Mar 28, 2014 0 Share

Love and Marriage

Close-up of man putting ring on woman's finger.

Cody has had an interest in the opposite sex for quite a long time now. But the other day Bill posed a question that made my heart skip a beat. He said, “What if Cody wanted to get in married someday?

While there have been many neurotypical young ladies that have clearly liked what they saw when they laid eyes on Cody for the first time, once they talked to him for a bit and encountered the language barriers and what they saw as odd behaviors, they realized he was very different from them and their attraction toward him dissolved pretty quickly. So it’s hard for me to imagine a neurotypical girl that would maintain a long-term romantic interest in him. However, there are many special needs couples who date and even marry. And we are seeing Cody develop a more serious interest in women.

There are several female clients at his day program toward whom he gravitates more so than others. And the signs are there to suggest that he may be developing a special fondness for one of them. So I can see how marriage could be among his aspirations, someday. But the plethora of factors that have to be considered seems almost overwhelming to me.

For starters, I still have to prompt Cody in a step-by-step fashion when he takes a shower, not to mention making medical, financial and other day-to-day decisions that are in his best interest. These young women I spoke of also need assistance in these matters. And given that Bill and I are as protective of Cody as we are, we would want to have a supervisory role in this venture. We would want them to live with us until we could be sure they would have proper support if they were to live on their own. But how would the girl’s parents or guardians feel about that?

A bigger question is how would this affect our guardianship of Cody? Would we then also assume guardianship of Cody’s wife as well? I tried to do some research on this question but all I have found thus far is how disability benefits can be penalized, how advanced directives need to be put in place right away and how cash gifts from families can have a derogatory effect on a couple’s disability income. So it looks like Bill and I will need to consult with our attorney to learn the answers.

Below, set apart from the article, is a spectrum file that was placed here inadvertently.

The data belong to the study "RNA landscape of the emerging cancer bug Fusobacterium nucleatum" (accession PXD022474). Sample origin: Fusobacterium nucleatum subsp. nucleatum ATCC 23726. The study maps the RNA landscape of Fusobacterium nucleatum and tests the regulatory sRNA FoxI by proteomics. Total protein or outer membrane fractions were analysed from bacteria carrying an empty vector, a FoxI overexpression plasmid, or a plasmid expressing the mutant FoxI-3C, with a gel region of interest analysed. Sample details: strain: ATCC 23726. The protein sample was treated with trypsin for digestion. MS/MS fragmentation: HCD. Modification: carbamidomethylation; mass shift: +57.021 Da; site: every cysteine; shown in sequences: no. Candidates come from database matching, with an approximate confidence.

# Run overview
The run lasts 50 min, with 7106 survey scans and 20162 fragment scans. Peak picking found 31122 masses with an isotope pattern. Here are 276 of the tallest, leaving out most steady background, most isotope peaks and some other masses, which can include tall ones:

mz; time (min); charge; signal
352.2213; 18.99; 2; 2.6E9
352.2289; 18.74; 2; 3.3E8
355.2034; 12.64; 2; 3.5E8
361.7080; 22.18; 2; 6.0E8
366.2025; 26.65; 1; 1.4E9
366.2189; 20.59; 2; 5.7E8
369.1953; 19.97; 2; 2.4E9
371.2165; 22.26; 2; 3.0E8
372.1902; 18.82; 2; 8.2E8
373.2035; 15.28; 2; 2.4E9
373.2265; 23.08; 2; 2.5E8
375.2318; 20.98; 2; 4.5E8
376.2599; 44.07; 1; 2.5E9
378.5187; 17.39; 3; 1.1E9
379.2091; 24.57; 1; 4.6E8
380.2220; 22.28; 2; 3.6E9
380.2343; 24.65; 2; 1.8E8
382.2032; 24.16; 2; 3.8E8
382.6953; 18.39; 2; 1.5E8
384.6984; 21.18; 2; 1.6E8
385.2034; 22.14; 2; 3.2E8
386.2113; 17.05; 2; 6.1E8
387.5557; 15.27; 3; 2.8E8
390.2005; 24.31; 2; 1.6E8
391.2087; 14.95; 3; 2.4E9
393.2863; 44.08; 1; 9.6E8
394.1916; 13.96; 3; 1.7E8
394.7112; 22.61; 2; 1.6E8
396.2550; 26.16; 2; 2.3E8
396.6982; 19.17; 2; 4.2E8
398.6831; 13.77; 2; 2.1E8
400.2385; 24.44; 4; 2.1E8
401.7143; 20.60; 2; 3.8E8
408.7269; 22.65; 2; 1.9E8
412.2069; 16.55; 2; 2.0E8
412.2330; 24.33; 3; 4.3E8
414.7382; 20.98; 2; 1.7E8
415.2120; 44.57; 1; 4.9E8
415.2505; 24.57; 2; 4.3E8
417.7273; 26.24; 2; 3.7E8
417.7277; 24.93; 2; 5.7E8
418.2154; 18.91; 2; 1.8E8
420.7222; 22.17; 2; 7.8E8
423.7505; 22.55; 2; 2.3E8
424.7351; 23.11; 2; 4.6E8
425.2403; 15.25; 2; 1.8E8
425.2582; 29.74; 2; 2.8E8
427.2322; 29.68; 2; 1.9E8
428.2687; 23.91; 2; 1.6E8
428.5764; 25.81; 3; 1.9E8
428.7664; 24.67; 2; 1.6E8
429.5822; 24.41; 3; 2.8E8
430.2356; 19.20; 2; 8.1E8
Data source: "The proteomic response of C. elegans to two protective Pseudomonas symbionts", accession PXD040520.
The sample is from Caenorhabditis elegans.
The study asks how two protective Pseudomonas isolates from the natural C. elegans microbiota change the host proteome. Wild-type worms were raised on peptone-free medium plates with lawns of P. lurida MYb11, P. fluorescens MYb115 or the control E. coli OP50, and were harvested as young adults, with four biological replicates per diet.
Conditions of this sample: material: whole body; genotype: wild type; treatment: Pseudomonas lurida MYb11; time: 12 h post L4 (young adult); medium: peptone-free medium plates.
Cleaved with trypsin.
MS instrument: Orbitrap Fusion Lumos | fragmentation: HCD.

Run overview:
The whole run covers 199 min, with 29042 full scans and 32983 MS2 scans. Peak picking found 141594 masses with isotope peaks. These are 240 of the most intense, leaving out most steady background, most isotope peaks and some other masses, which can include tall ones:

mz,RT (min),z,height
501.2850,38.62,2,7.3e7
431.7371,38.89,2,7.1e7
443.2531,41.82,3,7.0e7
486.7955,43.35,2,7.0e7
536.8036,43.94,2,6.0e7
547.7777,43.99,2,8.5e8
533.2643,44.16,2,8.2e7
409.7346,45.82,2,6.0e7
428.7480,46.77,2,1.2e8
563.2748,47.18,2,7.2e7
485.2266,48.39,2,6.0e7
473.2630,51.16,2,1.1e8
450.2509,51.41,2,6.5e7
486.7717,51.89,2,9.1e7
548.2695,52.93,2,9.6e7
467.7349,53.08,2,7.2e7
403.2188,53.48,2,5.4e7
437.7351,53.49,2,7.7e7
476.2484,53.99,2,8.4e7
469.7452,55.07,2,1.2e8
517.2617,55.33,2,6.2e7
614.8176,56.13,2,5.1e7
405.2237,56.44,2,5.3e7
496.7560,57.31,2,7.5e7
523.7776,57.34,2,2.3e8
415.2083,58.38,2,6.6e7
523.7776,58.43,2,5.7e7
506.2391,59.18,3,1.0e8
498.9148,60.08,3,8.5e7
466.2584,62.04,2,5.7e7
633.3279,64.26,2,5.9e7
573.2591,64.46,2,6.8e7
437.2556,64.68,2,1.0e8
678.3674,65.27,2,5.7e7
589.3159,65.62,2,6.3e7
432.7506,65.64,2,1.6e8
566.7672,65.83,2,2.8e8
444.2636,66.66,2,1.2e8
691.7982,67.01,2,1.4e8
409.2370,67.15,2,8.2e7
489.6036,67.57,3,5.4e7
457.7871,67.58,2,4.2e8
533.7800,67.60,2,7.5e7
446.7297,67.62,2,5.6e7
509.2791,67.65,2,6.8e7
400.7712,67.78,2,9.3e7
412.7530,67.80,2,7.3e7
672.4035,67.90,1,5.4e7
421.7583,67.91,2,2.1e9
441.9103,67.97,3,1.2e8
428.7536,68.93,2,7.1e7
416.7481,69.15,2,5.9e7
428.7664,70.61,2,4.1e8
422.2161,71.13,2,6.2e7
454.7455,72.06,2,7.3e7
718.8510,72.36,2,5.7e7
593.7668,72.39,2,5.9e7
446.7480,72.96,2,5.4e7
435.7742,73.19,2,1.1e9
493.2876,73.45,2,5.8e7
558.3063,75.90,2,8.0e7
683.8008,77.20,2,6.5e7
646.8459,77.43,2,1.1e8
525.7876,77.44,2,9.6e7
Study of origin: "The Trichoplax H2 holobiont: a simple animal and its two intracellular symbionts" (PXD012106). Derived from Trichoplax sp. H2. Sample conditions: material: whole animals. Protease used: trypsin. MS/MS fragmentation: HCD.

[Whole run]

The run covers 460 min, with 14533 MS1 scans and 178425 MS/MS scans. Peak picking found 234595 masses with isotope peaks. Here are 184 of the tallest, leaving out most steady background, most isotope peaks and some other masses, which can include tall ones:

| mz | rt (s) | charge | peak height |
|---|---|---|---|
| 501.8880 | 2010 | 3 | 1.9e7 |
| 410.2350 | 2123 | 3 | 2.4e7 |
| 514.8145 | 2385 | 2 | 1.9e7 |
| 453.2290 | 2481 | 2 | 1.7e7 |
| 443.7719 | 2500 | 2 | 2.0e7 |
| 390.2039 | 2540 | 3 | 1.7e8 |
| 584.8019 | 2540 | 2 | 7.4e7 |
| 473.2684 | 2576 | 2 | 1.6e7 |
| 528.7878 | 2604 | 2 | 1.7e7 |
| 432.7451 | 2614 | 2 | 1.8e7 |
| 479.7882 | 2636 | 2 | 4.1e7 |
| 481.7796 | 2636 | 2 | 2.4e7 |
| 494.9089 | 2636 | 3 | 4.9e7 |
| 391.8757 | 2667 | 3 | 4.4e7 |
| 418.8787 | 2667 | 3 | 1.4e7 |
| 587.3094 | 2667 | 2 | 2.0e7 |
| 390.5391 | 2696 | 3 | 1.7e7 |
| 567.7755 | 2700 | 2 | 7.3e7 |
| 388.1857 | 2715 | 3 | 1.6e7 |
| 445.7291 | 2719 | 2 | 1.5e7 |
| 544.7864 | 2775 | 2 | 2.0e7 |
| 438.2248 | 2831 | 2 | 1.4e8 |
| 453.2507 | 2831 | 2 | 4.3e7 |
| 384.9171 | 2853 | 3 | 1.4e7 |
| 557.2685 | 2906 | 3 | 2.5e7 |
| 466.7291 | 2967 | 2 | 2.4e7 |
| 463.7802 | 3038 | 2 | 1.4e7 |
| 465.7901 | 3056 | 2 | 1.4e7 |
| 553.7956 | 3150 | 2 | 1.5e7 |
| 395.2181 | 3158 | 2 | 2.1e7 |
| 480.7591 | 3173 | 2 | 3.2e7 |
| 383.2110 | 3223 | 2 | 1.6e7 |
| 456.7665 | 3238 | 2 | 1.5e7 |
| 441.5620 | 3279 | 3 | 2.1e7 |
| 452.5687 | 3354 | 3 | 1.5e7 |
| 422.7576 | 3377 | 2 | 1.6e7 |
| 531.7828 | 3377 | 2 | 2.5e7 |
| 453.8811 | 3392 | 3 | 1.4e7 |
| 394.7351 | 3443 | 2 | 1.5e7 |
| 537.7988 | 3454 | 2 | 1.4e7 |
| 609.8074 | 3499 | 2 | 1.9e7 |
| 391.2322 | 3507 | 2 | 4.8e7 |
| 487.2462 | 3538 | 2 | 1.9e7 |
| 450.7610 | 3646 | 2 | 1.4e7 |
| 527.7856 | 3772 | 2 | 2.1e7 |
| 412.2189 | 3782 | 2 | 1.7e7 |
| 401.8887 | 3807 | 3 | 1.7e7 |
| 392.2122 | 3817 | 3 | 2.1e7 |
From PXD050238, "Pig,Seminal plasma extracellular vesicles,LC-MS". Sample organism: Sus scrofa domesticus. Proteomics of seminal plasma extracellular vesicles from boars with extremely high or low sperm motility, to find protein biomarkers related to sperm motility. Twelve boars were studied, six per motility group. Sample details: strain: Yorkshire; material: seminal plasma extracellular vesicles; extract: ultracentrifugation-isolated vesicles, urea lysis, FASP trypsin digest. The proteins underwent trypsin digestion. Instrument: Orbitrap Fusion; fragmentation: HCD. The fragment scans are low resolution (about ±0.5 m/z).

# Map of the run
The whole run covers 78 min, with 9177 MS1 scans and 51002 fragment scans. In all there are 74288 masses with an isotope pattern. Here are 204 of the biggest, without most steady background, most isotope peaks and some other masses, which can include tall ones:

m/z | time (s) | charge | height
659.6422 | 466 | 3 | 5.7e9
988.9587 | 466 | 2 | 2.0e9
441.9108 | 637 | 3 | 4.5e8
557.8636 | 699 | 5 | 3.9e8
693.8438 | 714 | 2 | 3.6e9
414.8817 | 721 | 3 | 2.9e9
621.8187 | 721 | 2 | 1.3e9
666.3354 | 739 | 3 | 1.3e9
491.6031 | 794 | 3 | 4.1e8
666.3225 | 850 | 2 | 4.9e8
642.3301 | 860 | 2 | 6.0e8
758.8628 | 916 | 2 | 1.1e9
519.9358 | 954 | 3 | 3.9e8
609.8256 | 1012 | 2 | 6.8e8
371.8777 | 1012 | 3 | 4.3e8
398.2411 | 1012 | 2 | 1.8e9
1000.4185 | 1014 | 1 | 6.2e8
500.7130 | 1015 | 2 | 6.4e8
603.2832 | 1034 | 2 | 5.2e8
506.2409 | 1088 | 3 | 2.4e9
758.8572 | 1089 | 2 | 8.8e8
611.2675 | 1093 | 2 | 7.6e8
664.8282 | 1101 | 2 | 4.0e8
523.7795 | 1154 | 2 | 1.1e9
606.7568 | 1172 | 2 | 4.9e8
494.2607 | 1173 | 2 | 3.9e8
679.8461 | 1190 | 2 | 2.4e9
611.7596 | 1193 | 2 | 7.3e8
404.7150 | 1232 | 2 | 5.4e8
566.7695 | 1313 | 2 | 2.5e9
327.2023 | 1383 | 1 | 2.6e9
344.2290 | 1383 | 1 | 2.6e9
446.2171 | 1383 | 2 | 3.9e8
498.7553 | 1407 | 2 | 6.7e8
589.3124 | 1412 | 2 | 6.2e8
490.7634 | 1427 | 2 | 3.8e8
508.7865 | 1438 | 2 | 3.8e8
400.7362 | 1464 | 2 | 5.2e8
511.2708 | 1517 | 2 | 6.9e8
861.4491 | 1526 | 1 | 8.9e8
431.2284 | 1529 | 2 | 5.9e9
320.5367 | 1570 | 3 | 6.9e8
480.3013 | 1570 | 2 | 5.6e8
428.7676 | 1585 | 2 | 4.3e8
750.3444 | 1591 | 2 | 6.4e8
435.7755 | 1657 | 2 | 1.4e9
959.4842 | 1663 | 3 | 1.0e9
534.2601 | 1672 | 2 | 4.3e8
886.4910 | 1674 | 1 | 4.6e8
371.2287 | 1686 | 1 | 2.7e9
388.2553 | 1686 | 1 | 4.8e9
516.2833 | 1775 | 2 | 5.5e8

Then there’s the subject of whether or not Cody and his would-be bride would have an interest in consummating their marriage. Bill and I have not discussed sex at great length with Cody. He hasn’t asked that many questions aside from what the animals on the National Geographic Channel were doing. Cody does have natural, biological urges the same way neurotypical males do, however. We have had to explain to him that certain things need to be done in private only. It’s not something others need to see, hear or know about. But what if the young lady Cody marries is more sexually sophisticated than he is? How do we go about explaining it to Cody and determining if he comprehends and is on board with it? While I believe it is the understanding of love—and not the understanding of sex—that determines a person’s readiness for marriage, in most cases they go hand in hand, so it’s still a subject that would have to be addressed. And with that comes the issue of birth control.

Then do we as parents of the groom, who have hypothetically assumed guardianship of both Cody and the girl he marries, also have the responsibility to make sure that all things are in order for both parties in the event of our death or does some of that responsibility still fall to this young lady’s family? Research is in order on the subject of Special Needs Trusts. And the list of considerations goes on and on.

There are those who may feel I’m putting the cart before the horse but I don’t think so. Caring for individuals with special needs whether autism, intellectual disability, or physical limitations requires a lot of thought and advanced planning. Seeing Cody’s interest in the opposite sex become more prominent means that it’s time for us to investigate the matters of love and marriage for special needs individuals now, so we can be prepared. We want to be responsible parents and guardians but we also want Cody to be happy as well.